Flow Blue

flowFlow Blue
At some time in the late 1830s-1840s a new species of blue printed pottery was introduced into the marketplace and was particularly popular in the Unites States. Known as flow blue, its main characteristic was that the blue printed design was encouraged to flow or seep into the glaze during the firing process. The amount of flow or seepage varies from a light blurring of the pattern to a flood of blue that almost obscures the design.

How flow blue came to be developed as a legitimate pottery decorating technique is yet to be discovered.  How it was produced has been documented showing that there were at least two ways to encourage the cobalt blue printed design to flow into the glaze.  The potter could use either a flow glaze or place a flow powder in the saggar* during firing.

Flow glaze
In 1846, William Evans published the Art and History of the Potting Business. Evans was a trained Staffordshire potter, publisher of The Potter's Examiner and Workman's Advocate newspaper and instigator of the Potters Emigration Society. The preface of the book asserted that the book was intended to take the secrets of pottery manufacture out of the hands of the employers and to make them available to working potters so they would be able to form more effective arguments in bargaining for increased wages and better working conditions. Of course if all else failed the Evans’ Potters Emigration Society could carry the disaffected to a new life in the USA.  Evans writes: 

"I am fully aware, that the question with potting manufacturers, is not so much the advancement of the art, as the discovery of cheaper processes and cheaper materials, by which the present quality of manufacture can be wrought. To this end the enquiry of nearly all practical potters is now directed. The flow, for blue, although of recent introduction, has undergone several changes. That, now in use by W. Ridgway, Esq., is considered to be the best. Instead of washing or placing the flow in the saggars, it is introduced in the glaze; and a great saving of expense is thereby secured.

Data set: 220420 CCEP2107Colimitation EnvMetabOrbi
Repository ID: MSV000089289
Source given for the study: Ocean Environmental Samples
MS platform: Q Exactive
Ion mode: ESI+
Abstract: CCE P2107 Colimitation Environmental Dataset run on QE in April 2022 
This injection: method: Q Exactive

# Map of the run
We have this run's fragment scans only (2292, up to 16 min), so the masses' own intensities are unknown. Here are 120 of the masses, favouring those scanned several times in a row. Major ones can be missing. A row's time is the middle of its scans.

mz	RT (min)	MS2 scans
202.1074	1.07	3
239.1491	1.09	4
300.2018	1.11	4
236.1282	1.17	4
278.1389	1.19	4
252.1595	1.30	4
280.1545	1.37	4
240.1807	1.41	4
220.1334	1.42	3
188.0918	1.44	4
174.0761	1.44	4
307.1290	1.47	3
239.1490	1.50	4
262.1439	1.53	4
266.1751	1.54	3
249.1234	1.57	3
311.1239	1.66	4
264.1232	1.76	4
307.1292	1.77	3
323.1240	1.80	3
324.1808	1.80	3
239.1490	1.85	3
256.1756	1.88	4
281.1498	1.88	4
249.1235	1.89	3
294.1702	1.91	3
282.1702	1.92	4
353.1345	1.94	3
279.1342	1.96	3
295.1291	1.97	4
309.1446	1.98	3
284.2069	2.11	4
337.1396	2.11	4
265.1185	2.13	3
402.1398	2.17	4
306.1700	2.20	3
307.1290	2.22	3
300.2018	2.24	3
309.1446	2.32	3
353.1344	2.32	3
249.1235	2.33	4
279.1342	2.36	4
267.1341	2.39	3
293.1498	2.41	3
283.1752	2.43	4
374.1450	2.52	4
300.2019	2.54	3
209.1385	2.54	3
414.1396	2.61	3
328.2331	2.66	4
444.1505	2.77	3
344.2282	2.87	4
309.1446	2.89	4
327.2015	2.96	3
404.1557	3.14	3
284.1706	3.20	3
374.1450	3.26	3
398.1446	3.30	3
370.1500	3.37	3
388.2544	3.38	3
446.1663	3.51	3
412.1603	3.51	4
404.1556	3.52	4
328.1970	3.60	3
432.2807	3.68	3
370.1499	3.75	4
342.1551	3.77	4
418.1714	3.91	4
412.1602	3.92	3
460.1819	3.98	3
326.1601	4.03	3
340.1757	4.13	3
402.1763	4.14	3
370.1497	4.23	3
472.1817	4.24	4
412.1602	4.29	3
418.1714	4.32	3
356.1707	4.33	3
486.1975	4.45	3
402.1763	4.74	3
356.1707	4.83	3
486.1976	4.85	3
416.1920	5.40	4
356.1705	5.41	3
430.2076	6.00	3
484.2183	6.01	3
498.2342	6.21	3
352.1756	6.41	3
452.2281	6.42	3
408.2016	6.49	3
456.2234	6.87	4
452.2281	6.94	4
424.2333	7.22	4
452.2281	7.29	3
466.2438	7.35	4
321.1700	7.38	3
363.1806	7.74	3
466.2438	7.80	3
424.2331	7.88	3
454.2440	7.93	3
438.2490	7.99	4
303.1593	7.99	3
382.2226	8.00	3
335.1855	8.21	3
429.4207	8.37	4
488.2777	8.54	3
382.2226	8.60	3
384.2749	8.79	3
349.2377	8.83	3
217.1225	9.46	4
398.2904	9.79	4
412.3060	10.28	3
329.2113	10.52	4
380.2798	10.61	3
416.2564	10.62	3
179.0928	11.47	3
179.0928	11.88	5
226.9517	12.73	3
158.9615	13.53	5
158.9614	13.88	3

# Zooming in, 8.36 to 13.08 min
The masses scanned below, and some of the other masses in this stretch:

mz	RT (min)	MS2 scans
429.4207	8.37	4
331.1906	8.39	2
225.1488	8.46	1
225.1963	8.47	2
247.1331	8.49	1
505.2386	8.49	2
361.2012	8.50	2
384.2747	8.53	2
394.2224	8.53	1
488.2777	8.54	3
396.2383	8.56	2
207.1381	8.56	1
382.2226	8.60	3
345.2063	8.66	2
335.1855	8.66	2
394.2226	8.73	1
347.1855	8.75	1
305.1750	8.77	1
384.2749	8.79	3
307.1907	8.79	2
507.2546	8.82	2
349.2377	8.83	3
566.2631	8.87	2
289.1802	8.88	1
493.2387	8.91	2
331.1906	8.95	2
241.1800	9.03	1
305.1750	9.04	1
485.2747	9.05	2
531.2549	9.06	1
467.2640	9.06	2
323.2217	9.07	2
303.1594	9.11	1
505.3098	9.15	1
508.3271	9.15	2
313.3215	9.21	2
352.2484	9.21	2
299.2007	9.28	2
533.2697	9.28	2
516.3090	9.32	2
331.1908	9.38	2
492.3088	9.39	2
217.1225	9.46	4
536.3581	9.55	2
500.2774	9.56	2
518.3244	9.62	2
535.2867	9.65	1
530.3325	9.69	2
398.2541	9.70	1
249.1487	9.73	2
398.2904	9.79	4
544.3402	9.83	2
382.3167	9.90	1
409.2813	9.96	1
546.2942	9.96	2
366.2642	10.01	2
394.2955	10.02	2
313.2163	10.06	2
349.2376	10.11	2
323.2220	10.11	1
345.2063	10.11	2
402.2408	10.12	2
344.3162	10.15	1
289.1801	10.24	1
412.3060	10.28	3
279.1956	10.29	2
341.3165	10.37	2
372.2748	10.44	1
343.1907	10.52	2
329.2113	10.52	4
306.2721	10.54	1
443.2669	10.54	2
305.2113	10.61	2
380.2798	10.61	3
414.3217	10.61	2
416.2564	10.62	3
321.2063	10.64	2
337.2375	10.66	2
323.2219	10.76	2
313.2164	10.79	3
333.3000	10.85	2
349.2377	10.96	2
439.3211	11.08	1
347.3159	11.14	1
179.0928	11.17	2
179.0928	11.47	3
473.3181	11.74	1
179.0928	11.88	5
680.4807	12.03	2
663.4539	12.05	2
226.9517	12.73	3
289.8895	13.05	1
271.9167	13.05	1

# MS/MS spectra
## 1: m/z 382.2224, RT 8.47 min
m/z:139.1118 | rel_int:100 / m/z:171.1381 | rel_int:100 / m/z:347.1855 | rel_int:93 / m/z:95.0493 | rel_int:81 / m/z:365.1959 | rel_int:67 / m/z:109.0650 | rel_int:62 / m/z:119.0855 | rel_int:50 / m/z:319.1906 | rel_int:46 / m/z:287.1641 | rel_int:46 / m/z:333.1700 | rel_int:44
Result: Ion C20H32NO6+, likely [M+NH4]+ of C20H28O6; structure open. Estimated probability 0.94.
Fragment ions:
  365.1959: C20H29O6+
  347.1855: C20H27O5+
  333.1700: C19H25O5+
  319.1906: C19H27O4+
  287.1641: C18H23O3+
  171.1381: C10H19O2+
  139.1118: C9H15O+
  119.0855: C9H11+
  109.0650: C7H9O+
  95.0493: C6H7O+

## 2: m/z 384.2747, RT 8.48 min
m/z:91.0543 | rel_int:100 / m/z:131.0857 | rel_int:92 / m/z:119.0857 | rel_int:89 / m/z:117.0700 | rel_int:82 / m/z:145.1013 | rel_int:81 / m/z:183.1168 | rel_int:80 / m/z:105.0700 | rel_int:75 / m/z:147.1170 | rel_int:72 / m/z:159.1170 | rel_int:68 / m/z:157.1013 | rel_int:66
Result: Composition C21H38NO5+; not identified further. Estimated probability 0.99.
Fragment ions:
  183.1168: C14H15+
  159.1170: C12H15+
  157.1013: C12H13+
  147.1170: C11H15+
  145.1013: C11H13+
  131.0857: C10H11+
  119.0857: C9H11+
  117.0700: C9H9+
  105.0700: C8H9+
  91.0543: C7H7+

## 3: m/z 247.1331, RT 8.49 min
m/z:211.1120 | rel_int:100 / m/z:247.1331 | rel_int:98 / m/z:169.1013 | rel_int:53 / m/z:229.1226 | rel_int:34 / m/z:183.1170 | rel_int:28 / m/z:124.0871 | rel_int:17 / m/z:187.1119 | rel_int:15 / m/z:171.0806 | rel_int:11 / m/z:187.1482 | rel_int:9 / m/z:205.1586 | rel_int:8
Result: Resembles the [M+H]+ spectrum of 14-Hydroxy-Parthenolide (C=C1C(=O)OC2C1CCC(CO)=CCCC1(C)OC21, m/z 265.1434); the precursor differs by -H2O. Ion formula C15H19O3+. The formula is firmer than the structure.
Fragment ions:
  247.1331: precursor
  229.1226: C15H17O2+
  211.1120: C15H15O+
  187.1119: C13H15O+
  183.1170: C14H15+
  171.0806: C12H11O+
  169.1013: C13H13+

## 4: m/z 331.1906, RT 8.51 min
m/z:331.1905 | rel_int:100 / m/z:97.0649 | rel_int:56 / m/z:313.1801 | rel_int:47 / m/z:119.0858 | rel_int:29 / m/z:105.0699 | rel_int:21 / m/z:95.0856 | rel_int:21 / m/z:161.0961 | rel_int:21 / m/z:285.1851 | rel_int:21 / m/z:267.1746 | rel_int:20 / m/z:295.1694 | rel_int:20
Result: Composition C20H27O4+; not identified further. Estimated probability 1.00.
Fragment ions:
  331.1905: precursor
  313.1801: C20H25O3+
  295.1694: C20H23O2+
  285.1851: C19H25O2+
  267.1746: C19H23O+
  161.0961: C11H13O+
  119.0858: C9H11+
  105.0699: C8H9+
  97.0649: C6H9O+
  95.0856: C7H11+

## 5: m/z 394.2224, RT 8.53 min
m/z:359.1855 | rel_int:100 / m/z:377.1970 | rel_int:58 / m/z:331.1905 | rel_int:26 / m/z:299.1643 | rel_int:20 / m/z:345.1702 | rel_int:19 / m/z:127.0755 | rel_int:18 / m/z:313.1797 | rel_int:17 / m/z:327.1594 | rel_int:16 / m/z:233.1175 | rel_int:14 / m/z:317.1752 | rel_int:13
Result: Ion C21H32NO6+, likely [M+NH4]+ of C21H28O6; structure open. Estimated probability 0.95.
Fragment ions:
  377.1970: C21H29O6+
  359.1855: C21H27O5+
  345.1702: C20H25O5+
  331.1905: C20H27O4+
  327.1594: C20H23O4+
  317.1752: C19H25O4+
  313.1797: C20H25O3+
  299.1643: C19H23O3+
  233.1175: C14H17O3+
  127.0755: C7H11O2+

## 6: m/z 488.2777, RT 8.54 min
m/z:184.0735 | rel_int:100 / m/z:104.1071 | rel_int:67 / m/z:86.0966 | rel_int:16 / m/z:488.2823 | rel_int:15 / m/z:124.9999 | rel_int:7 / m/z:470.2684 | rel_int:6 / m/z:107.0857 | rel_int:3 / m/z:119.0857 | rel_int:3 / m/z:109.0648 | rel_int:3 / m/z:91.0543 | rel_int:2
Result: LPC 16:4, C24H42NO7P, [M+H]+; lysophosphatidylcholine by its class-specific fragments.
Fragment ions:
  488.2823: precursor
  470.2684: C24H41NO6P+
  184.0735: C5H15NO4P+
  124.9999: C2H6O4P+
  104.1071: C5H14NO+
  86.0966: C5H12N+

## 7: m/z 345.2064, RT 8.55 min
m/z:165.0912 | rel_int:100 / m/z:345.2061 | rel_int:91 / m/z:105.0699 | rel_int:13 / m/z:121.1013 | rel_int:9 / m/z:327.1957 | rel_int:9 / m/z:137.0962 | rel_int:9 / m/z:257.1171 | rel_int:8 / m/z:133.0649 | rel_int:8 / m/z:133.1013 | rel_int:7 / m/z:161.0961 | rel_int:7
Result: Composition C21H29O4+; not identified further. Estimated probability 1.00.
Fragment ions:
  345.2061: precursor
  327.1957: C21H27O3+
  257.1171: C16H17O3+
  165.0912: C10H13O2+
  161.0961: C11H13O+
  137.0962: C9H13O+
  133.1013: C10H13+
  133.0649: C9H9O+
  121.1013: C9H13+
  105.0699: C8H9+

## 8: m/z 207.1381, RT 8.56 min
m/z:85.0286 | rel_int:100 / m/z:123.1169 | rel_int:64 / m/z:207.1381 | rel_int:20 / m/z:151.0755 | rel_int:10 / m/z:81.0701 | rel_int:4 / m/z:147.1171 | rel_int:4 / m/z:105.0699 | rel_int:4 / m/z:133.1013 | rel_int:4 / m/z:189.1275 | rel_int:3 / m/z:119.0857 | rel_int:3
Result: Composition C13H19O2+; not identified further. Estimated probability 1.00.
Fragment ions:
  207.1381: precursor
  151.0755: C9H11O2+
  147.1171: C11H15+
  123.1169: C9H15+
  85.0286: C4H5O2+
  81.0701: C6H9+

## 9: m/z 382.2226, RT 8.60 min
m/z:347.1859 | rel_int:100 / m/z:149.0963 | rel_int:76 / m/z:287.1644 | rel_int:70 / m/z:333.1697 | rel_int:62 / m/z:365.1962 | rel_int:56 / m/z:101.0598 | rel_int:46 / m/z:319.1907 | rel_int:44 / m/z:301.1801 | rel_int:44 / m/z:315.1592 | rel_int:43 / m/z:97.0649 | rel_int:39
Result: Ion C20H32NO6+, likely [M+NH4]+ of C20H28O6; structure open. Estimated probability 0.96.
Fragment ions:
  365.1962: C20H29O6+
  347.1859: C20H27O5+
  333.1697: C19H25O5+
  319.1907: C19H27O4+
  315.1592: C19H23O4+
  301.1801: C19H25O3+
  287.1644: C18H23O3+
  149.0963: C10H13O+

The Flows, inserted in the appendix to this work, have been sold, and re-sold at an exhorbitant price, when first introduced in potting manufacture. Those recipes were sold, on two successive occasions for £100 each time, and are now prized by Messrs. Boyle, Dimmock, and Meigh, as the best in use."

Evans includes the following flow recipes in his Appendix 

 No. 1. __ 12 of Linn, 1 of sal ammoniac, 2 of red lead. 
No. 2. __ 4 of Linn, 1 of common salt, 1 of soda 
No. 3. __ 21 of whiting, 4 of lead, 4 of salt, 2½ of nitre." 

Flow wash and Flow powder
When Evans speaks of using the flow in saggars he is referring to the use of a flow powder that could be placed into each saggar or could be mixed to a liquid and washed over the inside of each saggar. During firing the chlorine in the flow material would vaporize and combine with the cobalt blue in the print rendering it slightly soluble in the glaze.  

 *saggar – a protective earthenware box in which pottery is placed and is then stacked in the oven during firing.

Evans, William 1970, ‘Art & History of the Potting Business (1846)’ Journal of Ceramic History No. 3. Stafford: City Museum & Art Gallery, Stoke-on-Trent.

Dodd, Arthur Edward. 1964. Dictionary of ceramics: pottery, glass, vitreous enamels, refractories, clay building materials, cement and concrete, electroceramics, special ceramics. London: Newnes.